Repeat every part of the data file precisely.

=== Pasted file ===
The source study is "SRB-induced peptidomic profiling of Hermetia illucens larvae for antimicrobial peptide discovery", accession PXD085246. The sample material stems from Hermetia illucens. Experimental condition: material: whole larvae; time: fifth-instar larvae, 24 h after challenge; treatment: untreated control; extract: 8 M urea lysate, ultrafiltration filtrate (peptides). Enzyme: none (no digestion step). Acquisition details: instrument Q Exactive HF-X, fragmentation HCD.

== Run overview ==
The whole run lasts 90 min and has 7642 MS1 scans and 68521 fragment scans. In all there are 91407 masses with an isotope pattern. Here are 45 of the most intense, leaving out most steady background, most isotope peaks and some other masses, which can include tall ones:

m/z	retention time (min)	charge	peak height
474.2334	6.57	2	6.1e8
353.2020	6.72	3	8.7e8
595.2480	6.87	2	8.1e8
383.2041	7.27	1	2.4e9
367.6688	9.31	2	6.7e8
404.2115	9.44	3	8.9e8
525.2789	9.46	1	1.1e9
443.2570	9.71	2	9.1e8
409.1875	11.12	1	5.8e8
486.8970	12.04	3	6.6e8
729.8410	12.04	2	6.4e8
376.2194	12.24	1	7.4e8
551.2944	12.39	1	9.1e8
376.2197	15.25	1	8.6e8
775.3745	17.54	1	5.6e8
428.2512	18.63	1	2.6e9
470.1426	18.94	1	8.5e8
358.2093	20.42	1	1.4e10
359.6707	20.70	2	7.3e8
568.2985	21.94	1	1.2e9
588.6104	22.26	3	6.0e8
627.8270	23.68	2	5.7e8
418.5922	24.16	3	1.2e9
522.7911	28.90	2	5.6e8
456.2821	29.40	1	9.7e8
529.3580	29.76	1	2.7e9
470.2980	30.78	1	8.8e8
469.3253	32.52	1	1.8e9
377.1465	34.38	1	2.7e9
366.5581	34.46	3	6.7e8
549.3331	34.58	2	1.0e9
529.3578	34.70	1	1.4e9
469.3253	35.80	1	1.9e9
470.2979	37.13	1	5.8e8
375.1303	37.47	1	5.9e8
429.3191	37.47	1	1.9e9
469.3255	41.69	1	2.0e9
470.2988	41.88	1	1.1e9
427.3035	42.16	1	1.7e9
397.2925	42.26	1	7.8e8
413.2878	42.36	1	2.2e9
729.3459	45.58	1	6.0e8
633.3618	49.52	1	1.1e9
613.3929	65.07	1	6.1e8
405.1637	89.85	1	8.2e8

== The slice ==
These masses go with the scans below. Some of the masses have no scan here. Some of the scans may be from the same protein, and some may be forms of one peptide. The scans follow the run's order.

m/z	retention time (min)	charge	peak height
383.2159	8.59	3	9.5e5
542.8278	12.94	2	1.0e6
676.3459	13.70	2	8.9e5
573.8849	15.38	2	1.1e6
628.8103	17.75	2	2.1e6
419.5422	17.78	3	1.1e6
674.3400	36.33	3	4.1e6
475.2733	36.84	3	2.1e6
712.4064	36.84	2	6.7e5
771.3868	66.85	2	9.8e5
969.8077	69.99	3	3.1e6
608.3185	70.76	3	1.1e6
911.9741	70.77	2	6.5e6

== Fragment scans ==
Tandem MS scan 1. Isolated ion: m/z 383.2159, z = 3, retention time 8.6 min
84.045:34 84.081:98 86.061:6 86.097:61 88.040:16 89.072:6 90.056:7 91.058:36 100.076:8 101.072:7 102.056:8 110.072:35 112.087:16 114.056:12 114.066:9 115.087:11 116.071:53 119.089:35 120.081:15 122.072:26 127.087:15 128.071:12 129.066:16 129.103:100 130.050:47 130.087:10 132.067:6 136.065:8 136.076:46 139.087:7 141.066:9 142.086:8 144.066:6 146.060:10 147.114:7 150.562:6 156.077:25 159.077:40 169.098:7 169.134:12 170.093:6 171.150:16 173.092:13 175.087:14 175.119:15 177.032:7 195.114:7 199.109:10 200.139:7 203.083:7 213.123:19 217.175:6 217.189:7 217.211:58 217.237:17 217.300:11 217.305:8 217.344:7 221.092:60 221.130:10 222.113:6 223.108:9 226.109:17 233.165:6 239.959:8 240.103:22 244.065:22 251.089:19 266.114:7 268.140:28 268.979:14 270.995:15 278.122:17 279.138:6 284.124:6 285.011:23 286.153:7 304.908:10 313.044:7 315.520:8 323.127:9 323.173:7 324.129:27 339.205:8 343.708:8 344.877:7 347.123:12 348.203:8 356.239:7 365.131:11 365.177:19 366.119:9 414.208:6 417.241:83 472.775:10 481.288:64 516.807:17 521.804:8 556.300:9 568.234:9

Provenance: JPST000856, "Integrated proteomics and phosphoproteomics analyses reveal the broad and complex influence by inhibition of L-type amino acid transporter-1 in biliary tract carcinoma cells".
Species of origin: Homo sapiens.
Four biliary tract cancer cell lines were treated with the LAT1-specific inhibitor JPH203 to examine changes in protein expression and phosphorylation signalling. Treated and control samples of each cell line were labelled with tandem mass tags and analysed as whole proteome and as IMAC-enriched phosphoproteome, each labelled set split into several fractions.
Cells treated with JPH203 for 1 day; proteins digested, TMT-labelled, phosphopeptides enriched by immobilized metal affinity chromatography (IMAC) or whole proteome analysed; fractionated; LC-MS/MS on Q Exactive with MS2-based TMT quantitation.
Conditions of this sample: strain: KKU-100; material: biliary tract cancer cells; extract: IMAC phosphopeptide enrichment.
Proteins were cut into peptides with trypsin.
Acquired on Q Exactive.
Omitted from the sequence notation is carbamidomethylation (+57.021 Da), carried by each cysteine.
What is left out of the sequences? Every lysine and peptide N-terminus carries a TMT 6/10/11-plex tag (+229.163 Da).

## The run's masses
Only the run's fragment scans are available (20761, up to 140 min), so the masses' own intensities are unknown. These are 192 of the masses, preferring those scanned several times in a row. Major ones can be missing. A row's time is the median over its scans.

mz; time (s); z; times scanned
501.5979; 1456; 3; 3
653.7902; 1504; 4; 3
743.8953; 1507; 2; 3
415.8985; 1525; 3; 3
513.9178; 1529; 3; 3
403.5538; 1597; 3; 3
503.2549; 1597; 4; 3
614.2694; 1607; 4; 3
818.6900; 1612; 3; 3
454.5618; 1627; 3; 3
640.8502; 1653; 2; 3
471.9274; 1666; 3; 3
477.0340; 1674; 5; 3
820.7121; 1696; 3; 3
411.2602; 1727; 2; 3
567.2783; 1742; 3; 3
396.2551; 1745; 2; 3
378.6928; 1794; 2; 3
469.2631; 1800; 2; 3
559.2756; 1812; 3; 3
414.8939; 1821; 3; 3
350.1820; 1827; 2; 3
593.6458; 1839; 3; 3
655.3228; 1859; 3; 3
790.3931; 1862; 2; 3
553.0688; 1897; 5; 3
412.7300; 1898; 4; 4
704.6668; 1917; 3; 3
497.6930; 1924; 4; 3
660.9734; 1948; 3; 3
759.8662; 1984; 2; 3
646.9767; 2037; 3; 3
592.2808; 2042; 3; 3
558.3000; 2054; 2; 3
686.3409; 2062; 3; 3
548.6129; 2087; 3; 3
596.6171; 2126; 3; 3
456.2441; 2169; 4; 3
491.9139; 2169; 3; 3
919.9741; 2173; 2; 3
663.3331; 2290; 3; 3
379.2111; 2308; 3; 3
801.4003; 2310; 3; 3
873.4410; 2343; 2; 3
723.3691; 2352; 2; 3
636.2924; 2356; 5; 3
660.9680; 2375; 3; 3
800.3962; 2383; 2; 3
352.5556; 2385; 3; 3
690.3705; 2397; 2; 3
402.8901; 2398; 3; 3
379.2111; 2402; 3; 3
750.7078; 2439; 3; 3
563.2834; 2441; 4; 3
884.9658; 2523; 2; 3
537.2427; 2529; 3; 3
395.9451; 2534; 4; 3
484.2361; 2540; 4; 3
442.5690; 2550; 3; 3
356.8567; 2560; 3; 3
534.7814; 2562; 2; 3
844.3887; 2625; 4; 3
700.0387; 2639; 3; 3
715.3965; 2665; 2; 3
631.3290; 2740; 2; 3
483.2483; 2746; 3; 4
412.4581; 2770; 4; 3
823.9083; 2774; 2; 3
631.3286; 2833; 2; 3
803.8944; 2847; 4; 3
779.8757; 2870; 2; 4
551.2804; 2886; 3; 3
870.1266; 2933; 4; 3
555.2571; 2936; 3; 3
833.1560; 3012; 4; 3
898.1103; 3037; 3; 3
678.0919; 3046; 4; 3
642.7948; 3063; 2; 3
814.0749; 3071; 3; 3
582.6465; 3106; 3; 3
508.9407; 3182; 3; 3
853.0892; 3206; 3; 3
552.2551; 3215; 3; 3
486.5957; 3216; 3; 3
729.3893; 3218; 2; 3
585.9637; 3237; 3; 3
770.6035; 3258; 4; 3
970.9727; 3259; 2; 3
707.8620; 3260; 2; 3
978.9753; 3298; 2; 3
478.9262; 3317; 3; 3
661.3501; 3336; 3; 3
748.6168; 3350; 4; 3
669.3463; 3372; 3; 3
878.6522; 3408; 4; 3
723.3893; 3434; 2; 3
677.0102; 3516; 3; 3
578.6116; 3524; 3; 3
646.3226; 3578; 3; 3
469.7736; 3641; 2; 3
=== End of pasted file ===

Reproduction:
The source study is "SRB-induced peptidomic profiling of Hermetia illucens larvae for antimicrobial peptide discovery", accession PXD085246. The sample material stems from Hermetia illucens. Experimental condition: material: whole larvae; time: fifth-instar larvae, 24 h after challenge; treatment: untreated control; extract: 8 M urea lysate, ultrafiltration filtrate (peptides). Enzyme: none (no digestion step). Acquisition details: instrument Q Exactive HF-X, fragmentation HCD.

== Run overview ==
The whole run lasts 90 min and has 7642 MS1 scans and 68521 fragment scans. In all there are 91407 masses with an isotope pattern. Here are 45 of the most intense, leaving out most steady background, most isotope peaks and some other masses, which can include tall ones:

m/z	retention time (min)	charge	peak height
474.2334	6.57	2	6.1e8
353.2020	6.72	3	8.7e8
595.2480	6.87	2	8.1e8
383.2041	7.27	1	2.4e9
367.6688	9.31	2	6.7e8
404.2115	9.44	3	8.9e8
525.2789	9.46	1	1.1e9
443.2570	9.71	2	9.1e8
409.1875	11.12	1	5.8e8
486.8970	12.04	3	6.6e8
729.8410	12.04	2	6.4e8
376.2194	12.24	1	7.4e8
551.2944	12.39	1	9.1e8
376.2197	15.25	1	8.6e8
775.3745	17.54	1	5.6e8
428.2512	18.63	1	2.6e9
470.1426	18.94	1	8.5e8
358.2093	20.42	1	1.4e10
359.6707	20.70	2	7.3e8
568.2985	21.94	1	1.2e9
588.6104	22.26	3	6.0e8
627.8270	23.68	2	5.7e8
418.5922	24.16	3	1.2e9
522.7911	28.90	2	5.6e8
456.2821	29.40	1	9.7e8
529.3580	29.76	1	2.7e9
470.2980	30.78	1	8.8e8
469.3253	32.52	1	1.8e9
377.1465	34.38	1	2.7e9
366.5581	34.46	3	6.7e8
549.3331	34.58	2	1.0e9
529.3578	34.70	1	1.4e9
469.3253	35.80	1	1.9e9
470.2979	37.13	1	5.8e8
375.1303	37.47	1	5.9e8
429.3191	37.47	1	1.9e9
469.3255	41.69	1	2.0e9
470.2988	41.88	1	1.1e9
427.3035	42.16	1	1.7e9
397.2925	42.26	1	7.8e8
413.2878	42.36	1	2.2e9
729.3459	45.58	1	6.0e8
633.3618	49.52	1	1.1e9
613.3929	65.07	1	6.1e8
405.1637	89.85	1	8.2e8

== The slice ==
These masses go with the scans below. Some of the masses have no scan here. Some of the scans may be from the same protein, and some may be forms of one peptide. The scans follow the run's order.

m/z	retention time (min)	charge	peak height
383.2159	8.59	3	9.5e5
542.8278	12.94	2	1.0e6
676.3459	13.70	2	8.9e5
573.8849	15.38	2	1.1e6
628.8103	17.75	2	2.1e6
419.5422	17.78	3	1.1e6
674.3400	36.33	3	4.1e6
475.2733	36.84	3	2.1e6
712.4064	36.84	2	6.7e5
771.3868	66.85	2	9.8e5
969.8077	69.99	3	3.1e6
608.3185	70.76	3	1.1e6
911.9741	70.77	2	6.5e6

== Fragment scans ==
Tandem MS scan 1. Isolated ion: m/z 383.2159, z = 3, retention time 8.6 min
84.045:34 84.081:98 86.061:6 86.097:61 88.040:16 89.072:6 90.056:7 91.058:36 100.076:8 101.072:7 102.056:8 110.072:35 112.087:16 114.056:12 114.066:9 115.087:11 116.071:53 119.089:35 120.081:15 122.072:26 127.087:15 128.071:12 129.066:16 129.103:100 130.050:47 130.087:10 132.067:6 136.065:8 136.076:46 139.087:7 141.066:9 142.086:8 144.066:6 146.060:10 147.114:7 150.562:6 156.077:25 159.077:40 169.098:7 169.134:12 170.093:6 171.150:16 173.092:13 175.087:14 175.119:15 177.032:7 195.114:7 199.109:10 200.139:7 203.083:7 213.123:19 217.175:6 217.189:7 217.211:58 217.237:17 217.300:11 217.305:8 217.344:7 221.092:60 221.130:10 222.113:6 223.108:9 226.109:17 233.165:6 239.959:8 240.103:22 244.065:22 251.089:19 266.114:7 268.140:28 268.979:14 270.995:15 278.122:17 279.138:6 284.124:6 285.011:23 286.153:7 304.908:10 313.044:7 315.520:8 323.127:9 323.173:7 324.129:27 339.205:8 343.708:8 344.877:7 347.123:12 348.203:8 356.239:7 365.131:11 365.177:19 366.119:9 414.208:6 417.241:83 472.775:10 481.288:64 516.807:17 521.804:8 556.300:9 568.234:9

Provenance: JPST000856, "Integrated proteomics and phosphoproteomics analyses reveal the broad and complex influence by inhibition of L-type amino acid transporter-1 in biliary tract carcinoma cells".
Species of origin: Homo sapiens.
Four biliary tract cancer cell lines were treated with the LAT1-specific inhibitor JPH203 to examine changes in protein expression and phosphorylation signalling. Treated and control samples of each cell line were labelled with tandem mass tags and analysed as whole proteome and as IMAC-enriched phosphoproteome, each labelled set split into several fractions.
Cells treated with JPH203 for 1 day; proteins digested, TMT-labelled, phosphopeptides enriched by immobilized metal affinity chromatography (IMAC) or whole proteome analysed; fractionated; LC-MS/MS on Q Exactive with MS2-based TMT quantitation.
Conditions of this sample: strain: KKU-100; material: biliary tract cancer cells; extract: IMAC phosphopeptide enrichment.
Proteins were cut into peptides with trypsin.
Acquired on Q Exactive.
Omitted from the sequence notation is carbamidomethylation (+57.021 Da), carried by each cysteine.
What is left out of the sequences? Every lysine and peptide N-terminus carries a TMT 6/10/11-plex tag (+229.163 Da).

## The run's masses
Only the run's fragment scans are available (20761, up to 140 min), so the masses' own intensities are unknown. These are 192 of the masses, preferring those scanned several times in a row. Major ones can be missing. A row's time is the median over its scans.

mz; time (s); z; times scanned
501.5979; 1456; 3; 3
653.7902; 1504; 4; 3
743.8953; 1507; 2; 3
415.8985; 1525; 3; 3
513.9178; 1529; 3; 3
403.5538; 1597; 3; 3
503.2549; 1597; 4; 3
614.2694; 1607; 4; 3
818.6900; 1612; 3; 3
454.5618; 1627; 3; 3
640.8502; 1653; 2; 3
471.9274; 1666; 3; 3
477.0340; 1674; 5; 3
820.7121; 1696; 3; 3
411.2602; 1727; 2; 3
567.2783; 1742; 3; 3
396.2551; 1745; 2; 3
378.6928; 1794; 2; 3
469.2631; 1800; 2; 3
559.2756; 1812; 3; 3
414.8939; 1821; 3; 3
350.1820; 1827; 2; 3
593.6458; 1839; 3; 3
655.3228; 1859; 3; 3
790.3931; 1862; 2; 3
553.0688; 1897; 5; 3
412.7300; 1898; 4; 4
704.6668; 1917; 3; 3
497.6930; 1924; 4; 3
660.9734; 1948; 3; 3
759.8662; 1984; 2; 3
646.9767; 2037; 3; 3
592.2808; 2042; 3; 3
558.3000; 2054; 2; 3
686.3409; 2062; 3; 3
548.6129; 2087; 3; 3
596.6171; 2126; 3; 3
456.2441; 2169; 4; 3
491.9139; 2169; 3; 3
919.9741; 2173; 2; 3
663.3331; 2290; 3; 3
379.2111; 2308; 3; 3
801.4003; 2310; 3; 3
873.4410; 2343; 2; 3
723.3691; 2352; 2; 3
636.2924; 2356; 5; 3
660.9680; 2375; 3; 3
800.3962; 2383; 2; 3
352.5556; 2385; 3; 3
690.3705; 2397; 2; 3
402.8901; 2398; 3; 3
379.2111; 2402; 3; 3
750.7078; 2439; 3; 3
563.2834; 2441; 4; 3
884.9658; 2523; 2; 3
537.2427; 2529; 3; 3
395.9451; 2534; 4; 3
484.2361; 2540; 4; 3
442.5690; 2550; 3; 3
356.8567; 2560; 3; 3
534.7814; 2562; 2; 3
844.3887; 2625; 4; 3
700.0387; 2639; 3; 3
715.3965; 2665; 2; 3
631.3290; 2740; 2; 3
483.2483; 2746; 3; 4
412.4581; 2770; 4; 3
823.9083; 2774; 2; 3
631.3286; 2833; 2; 3
803.8944; 2847; 4; 3
779.8757; 2870; 2; 4
551.2804; 2886; 3; 3
870.1266; 2933; 4; 3
555.2571; 2936; 3; 3
833.1560; 3012; 4; 3
898.1103; 3037; 3; 3
678.0919; 3046; 4; 3
642.7948; 3063; 2; 3
814.0749; 3071; 3; 3
582.6465; 3106; 3; 3
508.9407; 3182; 3; 3
853.0892; 3206; 3; 3
552.2551; 3215; 3; 3
486.5957; 3216; 3; 3
729.3893; 3218; 2; 3
585.9637; 3237; 3; 3
770.6035; 3258; 4; 3
970.9727; 3259; 2; 3
707.8620; 3260; 2; 3
978.9753; 3298; 2; 3
478.9262; 3317; 3; 3
661.3501; 3336; 3; 3
748.6168; 3350; 4; 3
669.3463; 3372; 3; 3
878.6522; 3408; 4; 3
723.3893; 3434; 2; 3
677.0102; 3516; 3; 3
578.6116; 3524; 3; 3
646.3226; 3578; 3; 3
469.7736; 3641; 2; 3